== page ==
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|Title:||Influence of age, geographical region, and work unit on heat strain symptoms: a cross-sectional survey of electrical utility workers.|
|Citation:||J Occup Environ Hyg. 2020 Nov 16:1-8. doi: 10.1080/15459624.2020.1834112.|
|Abstract:||This study assessed self-reported heat strain symptoms in workers of a state wide electrical utility distributor to determine risk differences between age groups, geographical work regions and work units. Out of a total 3,250 workers, 918 (∼28%) outdoor staff completed an online survey, which assessed the frequency of self-reported heat strain symptoms in the work and post-work settings, factors contributing to symptoms and symptom management. Heat strain symptoms were grouped into chronic low-grade cases and isolated high-grade cases based on the severity and frequency of symptoms. The risk (likelihood) of an employee being classified as either a chronic low-grade or isolated high-grade case was calculated and compared to the mean risk of all categories to determine risk difference, expressed as -1.00 to 1.00. For chronic low-grade cases, the 41-50 years age group had significantly increased risk (+0.08, p < 0.05) while the over 60 years age group had significantly decreased risk (-0.14, p < 0.05). Two of the three regions (p < 0.01) and three of the nine work units also demonstrated risk differences (p < 0.01) for chronic low-grade cases. Work units were the sole grouping to demonstrate risk difference for isolated high-risk cases. Work units with greater exposure to heat and higher requirement for protective clothing, such as Underground (+0.19, p < 0.05), Overhead - Predominantly Live Line (+0.18, p < 0.01), and Overhead - Distribution and Transmission (+0.11, p < 0.05) were at greater risk of reporting heat stress symptoms. This study demonstrates that the pattern of self-reported chronic low-grade heat strain cases differs to isolated high-grade cases within the electrical utility industry. Age, geographical location, and work unit independently alter the risk of chronic low-grade heat strain, while the risk of isolated high-grade heat strain was only related to work unit. These outcomes support implementation of a flexible and targeted approach to heat stress management in large and diverse organizations in which employees are routinely exposed to heat.|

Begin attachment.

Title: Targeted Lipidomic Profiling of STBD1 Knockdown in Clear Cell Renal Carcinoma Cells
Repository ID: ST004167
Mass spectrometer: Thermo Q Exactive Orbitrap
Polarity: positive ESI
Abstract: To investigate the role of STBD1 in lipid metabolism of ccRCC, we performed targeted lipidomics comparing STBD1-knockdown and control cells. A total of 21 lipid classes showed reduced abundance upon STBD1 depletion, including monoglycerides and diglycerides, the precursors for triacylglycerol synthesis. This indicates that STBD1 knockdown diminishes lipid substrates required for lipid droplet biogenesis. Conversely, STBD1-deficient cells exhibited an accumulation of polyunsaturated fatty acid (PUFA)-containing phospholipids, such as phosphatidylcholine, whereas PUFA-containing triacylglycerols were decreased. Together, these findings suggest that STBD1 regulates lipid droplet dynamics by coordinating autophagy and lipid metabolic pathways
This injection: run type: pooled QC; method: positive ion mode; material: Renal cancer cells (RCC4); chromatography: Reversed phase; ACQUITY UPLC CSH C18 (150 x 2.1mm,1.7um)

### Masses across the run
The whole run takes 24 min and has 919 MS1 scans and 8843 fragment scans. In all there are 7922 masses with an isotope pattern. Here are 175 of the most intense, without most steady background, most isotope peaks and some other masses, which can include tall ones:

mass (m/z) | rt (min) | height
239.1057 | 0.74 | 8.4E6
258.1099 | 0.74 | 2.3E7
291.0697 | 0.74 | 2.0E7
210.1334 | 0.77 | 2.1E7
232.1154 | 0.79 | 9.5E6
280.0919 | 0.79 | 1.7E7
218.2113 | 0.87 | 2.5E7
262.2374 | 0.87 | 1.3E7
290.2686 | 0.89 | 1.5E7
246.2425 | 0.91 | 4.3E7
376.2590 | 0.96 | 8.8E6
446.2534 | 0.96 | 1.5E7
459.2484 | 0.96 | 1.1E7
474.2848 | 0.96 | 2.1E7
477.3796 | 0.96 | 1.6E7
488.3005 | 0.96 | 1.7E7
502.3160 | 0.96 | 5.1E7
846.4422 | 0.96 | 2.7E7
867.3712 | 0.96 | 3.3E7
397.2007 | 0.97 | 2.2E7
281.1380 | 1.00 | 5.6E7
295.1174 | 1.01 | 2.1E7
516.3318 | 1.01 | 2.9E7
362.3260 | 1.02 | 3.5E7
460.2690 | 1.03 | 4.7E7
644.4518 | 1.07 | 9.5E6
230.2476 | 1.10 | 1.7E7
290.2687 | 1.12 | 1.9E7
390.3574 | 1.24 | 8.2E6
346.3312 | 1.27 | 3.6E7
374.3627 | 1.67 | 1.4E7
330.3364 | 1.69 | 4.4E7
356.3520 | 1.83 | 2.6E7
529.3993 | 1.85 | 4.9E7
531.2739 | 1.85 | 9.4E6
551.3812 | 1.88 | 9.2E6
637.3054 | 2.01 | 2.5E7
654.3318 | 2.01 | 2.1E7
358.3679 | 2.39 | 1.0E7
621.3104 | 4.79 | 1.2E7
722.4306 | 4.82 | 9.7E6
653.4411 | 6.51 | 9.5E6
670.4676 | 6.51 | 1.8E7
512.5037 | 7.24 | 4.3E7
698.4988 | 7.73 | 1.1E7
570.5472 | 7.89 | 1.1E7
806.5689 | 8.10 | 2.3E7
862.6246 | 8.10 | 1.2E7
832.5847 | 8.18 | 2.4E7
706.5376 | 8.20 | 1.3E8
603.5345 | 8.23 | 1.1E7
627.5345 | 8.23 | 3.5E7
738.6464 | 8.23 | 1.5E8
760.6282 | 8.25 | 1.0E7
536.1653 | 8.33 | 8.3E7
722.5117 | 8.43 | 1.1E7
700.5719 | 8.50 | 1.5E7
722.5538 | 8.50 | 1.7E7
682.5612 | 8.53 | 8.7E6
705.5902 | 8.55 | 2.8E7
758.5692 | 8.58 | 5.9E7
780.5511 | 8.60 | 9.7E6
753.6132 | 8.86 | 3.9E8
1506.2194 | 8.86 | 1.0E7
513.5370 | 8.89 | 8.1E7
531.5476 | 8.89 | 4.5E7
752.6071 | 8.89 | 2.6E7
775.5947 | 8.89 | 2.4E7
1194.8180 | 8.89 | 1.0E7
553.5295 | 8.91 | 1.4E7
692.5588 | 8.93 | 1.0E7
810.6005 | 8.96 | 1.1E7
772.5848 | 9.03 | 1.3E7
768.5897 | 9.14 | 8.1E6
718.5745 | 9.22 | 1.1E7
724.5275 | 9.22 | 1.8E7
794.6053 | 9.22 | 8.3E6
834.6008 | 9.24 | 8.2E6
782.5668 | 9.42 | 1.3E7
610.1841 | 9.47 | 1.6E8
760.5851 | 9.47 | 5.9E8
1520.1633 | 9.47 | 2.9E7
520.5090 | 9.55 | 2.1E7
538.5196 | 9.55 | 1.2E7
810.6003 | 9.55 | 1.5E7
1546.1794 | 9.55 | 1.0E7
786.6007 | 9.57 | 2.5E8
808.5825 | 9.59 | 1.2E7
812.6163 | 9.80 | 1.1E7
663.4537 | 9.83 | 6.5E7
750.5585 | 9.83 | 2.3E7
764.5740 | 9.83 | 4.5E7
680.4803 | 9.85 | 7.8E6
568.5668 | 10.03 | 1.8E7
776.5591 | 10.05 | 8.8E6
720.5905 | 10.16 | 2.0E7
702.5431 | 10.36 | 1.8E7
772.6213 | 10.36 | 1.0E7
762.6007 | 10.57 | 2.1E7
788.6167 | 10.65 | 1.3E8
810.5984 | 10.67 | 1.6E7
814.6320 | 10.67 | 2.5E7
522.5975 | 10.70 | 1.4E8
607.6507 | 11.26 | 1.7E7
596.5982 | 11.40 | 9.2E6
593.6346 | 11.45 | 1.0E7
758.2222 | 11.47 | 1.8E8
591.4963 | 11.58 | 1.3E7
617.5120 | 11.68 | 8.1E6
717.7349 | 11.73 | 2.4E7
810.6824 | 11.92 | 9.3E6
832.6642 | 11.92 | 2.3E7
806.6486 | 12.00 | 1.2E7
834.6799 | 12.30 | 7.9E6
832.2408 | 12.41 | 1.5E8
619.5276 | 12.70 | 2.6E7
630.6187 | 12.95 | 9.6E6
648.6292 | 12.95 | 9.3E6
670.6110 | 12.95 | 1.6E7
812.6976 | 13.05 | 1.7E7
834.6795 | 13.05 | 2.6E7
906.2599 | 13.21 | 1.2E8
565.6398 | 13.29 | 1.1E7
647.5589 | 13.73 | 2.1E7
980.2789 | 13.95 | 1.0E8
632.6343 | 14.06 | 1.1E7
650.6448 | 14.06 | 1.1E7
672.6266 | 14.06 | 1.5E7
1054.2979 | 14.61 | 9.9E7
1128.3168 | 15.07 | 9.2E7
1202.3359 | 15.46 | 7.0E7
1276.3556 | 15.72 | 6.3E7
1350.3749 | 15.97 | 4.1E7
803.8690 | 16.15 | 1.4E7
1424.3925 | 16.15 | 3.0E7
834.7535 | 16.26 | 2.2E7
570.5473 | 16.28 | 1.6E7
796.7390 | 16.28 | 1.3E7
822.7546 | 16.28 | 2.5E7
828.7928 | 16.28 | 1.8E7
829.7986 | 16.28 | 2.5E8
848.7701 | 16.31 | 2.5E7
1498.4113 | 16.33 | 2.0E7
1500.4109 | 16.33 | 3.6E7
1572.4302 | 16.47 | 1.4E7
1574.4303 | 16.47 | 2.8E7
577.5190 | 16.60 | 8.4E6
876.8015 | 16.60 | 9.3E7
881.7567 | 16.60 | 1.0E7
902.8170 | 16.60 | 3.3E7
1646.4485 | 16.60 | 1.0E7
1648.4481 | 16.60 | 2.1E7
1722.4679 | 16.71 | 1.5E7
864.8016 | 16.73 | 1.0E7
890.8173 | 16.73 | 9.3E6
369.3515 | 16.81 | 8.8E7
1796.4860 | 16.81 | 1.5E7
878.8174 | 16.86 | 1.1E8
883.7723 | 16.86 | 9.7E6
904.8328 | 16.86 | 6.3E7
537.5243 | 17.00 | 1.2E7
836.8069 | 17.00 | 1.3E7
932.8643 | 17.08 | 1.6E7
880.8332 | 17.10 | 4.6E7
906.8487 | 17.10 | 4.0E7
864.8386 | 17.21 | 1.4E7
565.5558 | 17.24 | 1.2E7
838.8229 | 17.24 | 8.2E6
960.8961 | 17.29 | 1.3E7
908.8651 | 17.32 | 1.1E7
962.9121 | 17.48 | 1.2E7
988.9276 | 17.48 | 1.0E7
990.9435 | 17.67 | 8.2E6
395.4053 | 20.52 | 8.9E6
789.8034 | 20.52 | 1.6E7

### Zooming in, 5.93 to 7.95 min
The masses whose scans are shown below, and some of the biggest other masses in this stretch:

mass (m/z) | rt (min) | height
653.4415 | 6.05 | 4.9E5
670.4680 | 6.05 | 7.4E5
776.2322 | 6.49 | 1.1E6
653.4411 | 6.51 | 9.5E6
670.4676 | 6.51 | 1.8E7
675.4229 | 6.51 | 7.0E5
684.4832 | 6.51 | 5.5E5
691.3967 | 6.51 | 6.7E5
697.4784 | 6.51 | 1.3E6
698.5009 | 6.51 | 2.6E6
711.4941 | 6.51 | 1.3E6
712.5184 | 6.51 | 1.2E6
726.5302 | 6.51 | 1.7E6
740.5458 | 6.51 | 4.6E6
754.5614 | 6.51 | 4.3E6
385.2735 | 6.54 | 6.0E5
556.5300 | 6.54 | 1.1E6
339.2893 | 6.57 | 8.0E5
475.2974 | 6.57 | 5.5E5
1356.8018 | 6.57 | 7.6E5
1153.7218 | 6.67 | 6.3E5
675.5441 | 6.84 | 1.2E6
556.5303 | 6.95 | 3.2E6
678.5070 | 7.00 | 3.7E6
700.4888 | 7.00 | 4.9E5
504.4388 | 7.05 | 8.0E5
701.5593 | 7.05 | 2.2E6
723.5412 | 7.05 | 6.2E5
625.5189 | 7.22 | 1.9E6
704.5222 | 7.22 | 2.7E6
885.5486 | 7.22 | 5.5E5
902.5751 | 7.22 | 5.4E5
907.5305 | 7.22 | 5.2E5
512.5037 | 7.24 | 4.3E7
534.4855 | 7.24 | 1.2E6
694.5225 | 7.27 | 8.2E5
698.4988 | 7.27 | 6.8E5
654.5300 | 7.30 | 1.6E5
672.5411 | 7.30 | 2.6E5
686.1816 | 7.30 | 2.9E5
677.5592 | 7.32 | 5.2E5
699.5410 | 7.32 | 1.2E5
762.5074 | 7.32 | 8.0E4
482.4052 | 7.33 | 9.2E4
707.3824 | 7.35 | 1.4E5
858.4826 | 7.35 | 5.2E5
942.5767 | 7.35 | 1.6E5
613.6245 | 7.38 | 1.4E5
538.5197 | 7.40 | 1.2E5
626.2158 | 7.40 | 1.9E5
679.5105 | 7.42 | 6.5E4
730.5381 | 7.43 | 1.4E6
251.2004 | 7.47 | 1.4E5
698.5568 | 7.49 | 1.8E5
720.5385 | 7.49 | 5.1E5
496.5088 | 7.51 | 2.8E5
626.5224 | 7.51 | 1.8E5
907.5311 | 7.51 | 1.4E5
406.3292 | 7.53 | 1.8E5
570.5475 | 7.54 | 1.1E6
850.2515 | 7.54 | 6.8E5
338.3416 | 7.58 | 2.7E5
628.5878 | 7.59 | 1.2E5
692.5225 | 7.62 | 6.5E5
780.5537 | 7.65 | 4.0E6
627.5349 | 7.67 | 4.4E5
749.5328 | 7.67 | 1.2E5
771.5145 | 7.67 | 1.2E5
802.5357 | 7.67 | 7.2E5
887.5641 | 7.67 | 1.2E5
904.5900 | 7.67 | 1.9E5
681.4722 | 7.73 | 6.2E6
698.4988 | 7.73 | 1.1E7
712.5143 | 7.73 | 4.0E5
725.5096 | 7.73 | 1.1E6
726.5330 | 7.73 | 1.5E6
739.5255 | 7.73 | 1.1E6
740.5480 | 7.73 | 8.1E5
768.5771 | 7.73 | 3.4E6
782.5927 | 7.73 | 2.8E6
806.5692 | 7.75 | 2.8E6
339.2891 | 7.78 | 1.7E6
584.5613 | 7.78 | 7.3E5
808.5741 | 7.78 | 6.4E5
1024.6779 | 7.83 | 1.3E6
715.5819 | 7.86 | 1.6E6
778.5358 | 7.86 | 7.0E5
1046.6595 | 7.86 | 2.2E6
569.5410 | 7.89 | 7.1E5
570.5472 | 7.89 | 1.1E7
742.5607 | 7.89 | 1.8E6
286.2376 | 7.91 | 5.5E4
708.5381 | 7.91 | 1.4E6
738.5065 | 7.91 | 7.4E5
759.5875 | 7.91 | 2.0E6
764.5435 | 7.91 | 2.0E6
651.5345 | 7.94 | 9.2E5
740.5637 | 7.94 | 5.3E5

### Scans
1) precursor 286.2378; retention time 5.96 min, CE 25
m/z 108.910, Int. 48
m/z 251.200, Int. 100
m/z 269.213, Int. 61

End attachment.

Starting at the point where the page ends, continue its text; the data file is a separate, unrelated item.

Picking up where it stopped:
|Click to open Pubmed Article:||https://www.ezpdhcs.nt.gov.au/login?url=https://www.ncbi.nlm.nih.gov/pubmed/33196398|
|Journal title:||Journal of occupational and environmental hygiene|
|Appears in Collections:||(a) NT Health Research Collection|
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